From John’s Desk 8/7/2016

Posted by Kim McDonald, Category: Announcements, From John's Desk,

Have you ever considered just how bloody the Bible is? In fact, the word “blood” is found 395 times in the New King James Version of the Scriptures. The first use is in Genesis 4, when God spoke to Cain after he had killed his brother Abel, the world’s first murder: “What have you done? The voice of your brother’s blood cries out to Me from the ground” (Genesis 4:10). The final mention of blood is in Revelation 19:13, where Jesus is described this way. “He was clothed with a robe dipped in blood, and His name is called The Word of God.” Medical doctor and theologian, M.R. DeHaan wrote, “The Bible is a book of blood … wholly distinct from all other books for just one reason, namely, that it contains blood circulating through every page and in every verse. From Genesis to Revelation we see the stream of blood.”  
There are many reasons for this and certainly one of the main ones is that it is blood that sustains our life. Folks have pretty much always known that, but they have not always completely understood it. For example, a few hundred years ago, the medical world didn’t realize what we know about blood today. A popular practice by doctors then was called “bleeding”. Doctors figured that if you were sick, then you’re blood must be bad, and the way to cure you was to remove that bad blood. Historians agree that George Washington died in part due to the fact that doctors removed nearly half his blood while trying to treat him from what was likely nothing more than a strep throat infection. I think that I would have preferred another popular treatment for a sore throat in those days – swabbing the throat with a salve made from dried beetles!
Today we know that our physical life is dependent on blood and supplies of healthy blood are needed in hospitals. However, the Bible makes clear the importance of blood from a spiritual perspective. Under the Old Testament Law, hundreds of thousands, if not millions of gallons of animal’s blood was shed as part of the annual sacrifices for the sins of God’s people. In the Book of Hebrews, we read about the practice of the high priest’s annual blood sacrifice for sins. However, this sacrifice of blood was not sufficient. In Hebrews 10:1-4 we read, “For the law, having a shadow of the good things to come, and not the very image of the things, can never with these same sacrifices, which they offer continually year by year, make those who approach perfect. For then would they not have ceased to be offered? For the worshipers, once purified, would have had no more consciousness of sins. But in those sacrifices there is a reminder of sins every year. For it is not possible that the blood of bulls and goats could take away sins.”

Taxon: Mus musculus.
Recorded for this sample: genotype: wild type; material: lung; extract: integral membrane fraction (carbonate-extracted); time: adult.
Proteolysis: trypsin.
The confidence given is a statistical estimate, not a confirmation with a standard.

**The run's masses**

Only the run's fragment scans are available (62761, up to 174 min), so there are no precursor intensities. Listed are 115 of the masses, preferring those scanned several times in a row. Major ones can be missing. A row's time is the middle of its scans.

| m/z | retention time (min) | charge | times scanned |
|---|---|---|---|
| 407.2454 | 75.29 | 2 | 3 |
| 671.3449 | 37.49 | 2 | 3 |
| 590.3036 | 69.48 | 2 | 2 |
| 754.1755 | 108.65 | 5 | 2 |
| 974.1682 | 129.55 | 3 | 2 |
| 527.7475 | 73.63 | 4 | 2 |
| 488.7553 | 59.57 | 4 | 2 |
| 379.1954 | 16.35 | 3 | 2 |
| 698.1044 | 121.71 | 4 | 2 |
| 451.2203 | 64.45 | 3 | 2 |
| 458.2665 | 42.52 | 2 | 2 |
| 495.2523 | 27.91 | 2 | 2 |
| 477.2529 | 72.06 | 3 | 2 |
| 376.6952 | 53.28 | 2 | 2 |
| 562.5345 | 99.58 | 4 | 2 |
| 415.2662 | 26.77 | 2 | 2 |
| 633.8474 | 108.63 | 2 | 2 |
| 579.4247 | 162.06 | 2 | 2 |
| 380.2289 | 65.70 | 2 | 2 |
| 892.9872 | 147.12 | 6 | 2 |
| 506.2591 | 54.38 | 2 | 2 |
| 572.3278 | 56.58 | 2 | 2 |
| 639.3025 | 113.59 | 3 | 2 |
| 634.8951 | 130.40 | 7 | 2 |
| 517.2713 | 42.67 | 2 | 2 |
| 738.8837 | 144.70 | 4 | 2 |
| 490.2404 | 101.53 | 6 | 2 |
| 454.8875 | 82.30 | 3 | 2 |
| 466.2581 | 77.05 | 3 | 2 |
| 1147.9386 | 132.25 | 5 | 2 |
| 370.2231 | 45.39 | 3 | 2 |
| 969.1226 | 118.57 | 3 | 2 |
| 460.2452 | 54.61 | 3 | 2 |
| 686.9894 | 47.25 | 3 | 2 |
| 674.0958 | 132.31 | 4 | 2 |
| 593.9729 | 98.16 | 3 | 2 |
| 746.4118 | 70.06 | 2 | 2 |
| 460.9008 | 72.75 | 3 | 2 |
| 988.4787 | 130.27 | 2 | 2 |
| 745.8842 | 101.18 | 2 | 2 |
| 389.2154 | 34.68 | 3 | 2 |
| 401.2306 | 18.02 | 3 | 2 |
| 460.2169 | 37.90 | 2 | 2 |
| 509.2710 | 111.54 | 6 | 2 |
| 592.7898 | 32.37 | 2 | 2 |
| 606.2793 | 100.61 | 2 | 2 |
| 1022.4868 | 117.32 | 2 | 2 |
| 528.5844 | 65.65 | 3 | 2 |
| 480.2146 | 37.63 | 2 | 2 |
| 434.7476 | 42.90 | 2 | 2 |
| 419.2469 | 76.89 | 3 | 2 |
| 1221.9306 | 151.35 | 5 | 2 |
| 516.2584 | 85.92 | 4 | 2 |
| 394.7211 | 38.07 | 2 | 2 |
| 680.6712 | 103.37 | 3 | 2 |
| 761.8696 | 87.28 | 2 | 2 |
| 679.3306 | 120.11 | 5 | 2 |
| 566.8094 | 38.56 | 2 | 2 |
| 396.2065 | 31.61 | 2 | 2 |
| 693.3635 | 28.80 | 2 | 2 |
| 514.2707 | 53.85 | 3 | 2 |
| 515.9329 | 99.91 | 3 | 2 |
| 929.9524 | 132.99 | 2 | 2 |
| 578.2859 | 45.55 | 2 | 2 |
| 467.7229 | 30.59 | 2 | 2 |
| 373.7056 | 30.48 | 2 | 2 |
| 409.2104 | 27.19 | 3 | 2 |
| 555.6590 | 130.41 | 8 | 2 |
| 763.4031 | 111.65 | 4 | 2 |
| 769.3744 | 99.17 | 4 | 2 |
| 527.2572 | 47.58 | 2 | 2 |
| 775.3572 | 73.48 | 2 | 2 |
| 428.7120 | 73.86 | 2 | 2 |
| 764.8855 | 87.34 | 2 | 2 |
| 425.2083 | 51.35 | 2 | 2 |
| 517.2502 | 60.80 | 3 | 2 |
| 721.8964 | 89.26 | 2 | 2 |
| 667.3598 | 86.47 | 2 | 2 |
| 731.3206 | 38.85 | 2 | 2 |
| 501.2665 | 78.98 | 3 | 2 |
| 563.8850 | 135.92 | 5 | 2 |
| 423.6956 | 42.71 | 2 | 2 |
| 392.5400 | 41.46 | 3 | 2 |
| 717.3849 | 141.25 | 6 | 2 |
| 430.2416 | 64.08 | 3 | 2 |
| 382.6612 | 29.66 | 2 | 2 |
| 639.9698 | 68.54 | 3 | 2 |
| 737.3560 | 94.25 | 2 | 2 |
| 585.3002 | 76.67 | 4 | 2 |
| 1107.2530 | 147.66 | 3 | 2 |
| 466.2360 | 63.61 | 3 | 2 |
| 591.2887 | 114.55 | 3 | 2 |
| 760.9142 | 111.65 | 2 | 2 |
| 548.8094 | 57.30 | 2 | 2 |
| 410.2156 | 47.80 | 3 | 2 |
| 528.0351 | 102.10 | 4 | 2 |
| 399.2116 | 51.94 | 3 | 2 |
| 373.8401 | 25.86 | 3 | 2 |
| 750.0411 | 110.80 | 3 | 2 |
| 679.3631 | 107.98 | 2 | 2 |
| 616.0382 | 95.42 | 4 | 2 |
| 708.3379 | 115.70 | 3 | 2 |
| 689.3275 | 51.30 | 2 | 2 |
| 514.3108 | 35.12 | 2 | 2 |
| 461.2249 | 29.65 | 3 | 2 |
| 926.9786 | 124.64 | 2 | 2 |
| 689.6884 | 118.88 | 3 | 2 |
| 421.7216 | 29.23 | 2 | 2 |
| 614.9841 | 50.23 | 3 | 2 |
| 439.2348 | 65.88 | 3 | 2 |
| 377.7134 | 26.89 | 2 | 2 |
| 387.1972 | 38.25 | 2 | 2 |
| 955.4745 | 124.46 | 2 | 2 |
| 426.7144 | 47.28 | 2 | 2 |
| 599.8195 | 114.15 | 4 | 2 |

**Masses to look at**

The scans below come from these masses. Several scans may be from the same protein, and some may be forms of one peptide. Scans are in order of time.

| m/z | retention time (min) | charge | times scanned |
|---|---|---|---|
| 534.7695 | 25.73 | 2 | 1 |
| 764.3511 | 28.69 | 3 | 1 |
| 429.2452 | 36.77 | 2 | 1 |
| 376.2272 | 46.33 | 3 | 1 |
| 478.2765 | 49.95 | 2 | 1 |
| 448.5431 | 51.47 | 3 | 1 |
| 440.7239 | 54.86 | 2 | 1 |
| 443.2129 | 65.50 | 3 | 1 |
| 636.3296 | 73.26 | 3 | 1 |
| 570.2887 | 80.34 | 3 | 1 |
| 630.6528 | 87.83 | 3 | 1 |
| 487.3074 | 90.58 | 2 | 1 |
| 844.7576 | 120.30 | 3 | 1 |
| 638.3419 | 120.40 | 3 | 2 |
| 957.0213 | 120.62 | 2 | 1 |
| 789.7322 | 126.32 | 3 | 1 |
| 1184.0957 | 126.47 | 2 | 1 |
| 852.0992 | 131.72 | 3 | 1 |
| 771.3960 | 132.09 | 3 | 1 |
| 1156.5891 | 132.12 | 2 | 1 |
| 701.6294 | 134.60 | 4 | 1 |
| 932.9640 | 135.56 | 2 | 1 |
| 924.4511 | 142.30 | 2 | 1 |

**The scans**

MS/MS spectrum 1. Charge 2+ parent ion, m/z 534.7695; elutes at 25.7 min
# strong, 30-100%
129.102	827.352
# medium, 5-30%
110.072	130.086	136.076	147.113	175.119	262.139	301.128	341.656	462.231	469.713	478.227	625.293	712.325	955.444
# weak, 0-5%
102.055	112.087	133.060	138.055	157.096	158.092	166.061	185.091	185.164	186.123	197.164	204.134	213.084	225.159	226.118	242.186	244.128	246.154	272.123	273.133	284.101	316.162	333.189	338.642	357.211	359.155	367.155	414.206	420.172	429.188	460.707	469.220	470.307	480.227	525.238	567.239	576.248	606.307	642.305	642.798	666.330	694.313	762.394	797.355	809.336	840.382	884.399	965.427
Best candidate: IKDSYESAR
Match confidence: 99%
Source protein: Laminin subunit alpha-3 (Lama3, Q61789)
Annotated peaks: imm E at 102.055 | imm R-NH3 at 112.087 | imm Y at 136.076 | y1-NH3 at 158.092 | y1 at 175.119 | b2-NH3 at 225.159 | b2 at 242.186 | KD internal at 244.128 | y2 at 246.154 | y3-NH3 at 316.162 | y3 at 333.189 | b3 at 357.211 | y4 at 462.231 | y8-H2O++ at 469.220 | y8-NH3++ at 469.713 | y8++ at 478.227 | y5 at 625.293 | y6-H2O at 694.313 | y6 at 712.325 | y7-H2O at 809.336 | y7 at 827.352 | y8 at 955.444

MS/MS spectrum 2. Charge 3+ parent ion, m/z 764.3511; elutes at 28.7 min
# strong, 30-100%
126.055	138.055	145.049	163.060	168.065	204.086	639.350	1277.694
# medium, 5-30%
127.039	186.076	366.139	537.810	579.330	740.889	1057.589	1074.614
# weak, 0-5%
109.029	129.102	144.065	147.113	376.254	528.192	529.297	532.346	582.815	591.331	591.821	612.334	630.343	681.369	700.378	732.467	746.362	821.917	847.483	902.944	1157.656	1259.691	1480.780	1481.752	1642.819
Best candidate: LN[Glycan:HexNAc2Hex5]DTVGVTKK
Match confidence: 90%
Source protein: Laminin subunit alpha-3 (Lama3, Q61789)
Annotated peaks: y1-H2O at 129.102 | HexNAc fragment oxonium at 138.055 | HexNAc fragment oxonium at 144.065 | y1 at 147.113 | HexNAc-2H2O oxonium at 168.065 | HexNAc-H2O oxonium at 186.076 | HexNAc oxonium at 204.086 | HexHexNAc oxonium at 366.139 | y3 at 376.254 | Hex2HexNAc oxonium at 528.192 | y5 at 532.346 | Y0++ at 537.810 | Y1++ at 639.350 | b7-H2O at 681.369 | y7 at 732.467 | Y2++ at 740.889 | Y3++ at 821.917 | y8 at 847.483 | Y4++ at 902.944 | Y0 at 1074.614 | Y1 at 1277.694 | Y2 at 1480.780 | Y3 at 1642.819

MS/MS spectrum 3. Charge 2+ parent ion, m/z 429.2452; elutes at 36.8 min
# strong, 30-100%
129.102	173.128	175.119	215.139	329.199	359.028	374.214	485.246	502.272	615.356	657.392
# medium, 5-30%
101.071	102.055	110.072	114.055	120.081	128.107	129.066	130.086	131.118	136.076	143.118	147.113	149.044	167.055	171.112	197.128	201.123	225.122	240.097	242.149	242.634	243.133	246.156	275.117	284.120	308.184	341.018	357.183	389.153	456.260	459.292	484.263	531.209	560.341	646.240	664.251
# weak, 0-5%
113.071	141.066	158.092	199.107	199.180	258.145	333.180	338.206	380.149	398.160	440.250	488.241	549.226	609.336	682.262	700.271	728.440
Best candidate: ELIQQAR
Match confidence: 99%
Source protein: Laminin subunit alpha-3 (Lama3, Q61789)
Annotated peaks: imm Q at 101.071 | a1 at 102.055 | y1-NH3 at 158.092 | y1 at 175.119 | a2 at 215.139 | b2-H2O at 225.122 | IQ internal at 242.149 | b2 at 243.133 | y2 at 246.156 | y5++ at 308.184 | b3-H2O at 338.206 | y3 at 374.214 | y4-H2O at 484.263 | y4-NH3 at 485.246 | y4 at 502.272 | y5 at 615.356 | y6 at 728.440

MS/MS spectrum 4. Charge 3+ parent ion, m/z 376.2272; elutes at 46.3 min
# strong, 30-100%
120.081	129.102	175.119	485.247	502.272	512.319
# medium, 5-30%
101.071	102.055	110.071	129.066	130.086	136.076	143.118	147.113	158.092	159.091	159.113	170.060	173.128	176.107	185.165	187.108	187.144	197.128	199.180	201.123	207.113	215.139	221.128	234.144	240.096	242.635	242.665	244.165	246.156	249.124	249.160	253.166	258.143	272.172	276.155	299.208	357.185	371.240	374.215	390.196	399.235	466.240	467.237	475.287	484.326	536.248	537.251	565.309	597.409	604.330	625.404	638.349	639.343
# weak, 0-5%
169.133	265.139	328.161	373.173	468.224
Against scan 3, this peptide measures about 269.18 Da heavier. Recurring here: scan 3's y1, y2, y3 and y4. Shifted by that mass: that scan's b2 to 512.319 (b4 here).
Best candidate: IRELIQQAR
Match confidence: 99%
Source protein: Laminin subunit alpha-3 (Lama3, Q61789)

The truth is that God has always demanded blood for the atonement of sin (Hebrews 9:22). Yet, under the old covenant, that sacrifice was temporary, only a shadow of the good things to come. There could not be a perfect sacrifice, a permanent sacrifice, until there was a perfect lamb for the sacrifice. That perfect Lamb did indeed come and He offered Himself to be the one perfect sacrifice for the sins of all men, once and for all. By His blood, poured out on Calvary, we have permanent sacrifice, the eternal forgiveness of our sins. Every Sunday, we gather around the table and memorialize the body and blood of Jesus and we remember that sacrifice of the perfect Lamb who took away the sins of the world – for by His blood, and only by His blood, can we find salvation.
At the beginning of the Book of Revelation, John wrote of the spiritual healing properties of the blood of Jesus: “To Him who loved us and washed us from our sins in His own blood, and has made us kings and priests to His God and Father, to Him be glory and dominion forever and ever. Amen.” (Revelation 1:5,6).   No greater sacrifice was ever made than the Son of God leaving the glory of heaven, lowering Himself to become fully human in the flesh, emptying Himself of all divine honor and privilege, and being obedient to death, even death on the cross. By His blood we are redeemed from sin. By His blood we are saved.
Jesus was the greatest blood donor who ever lived.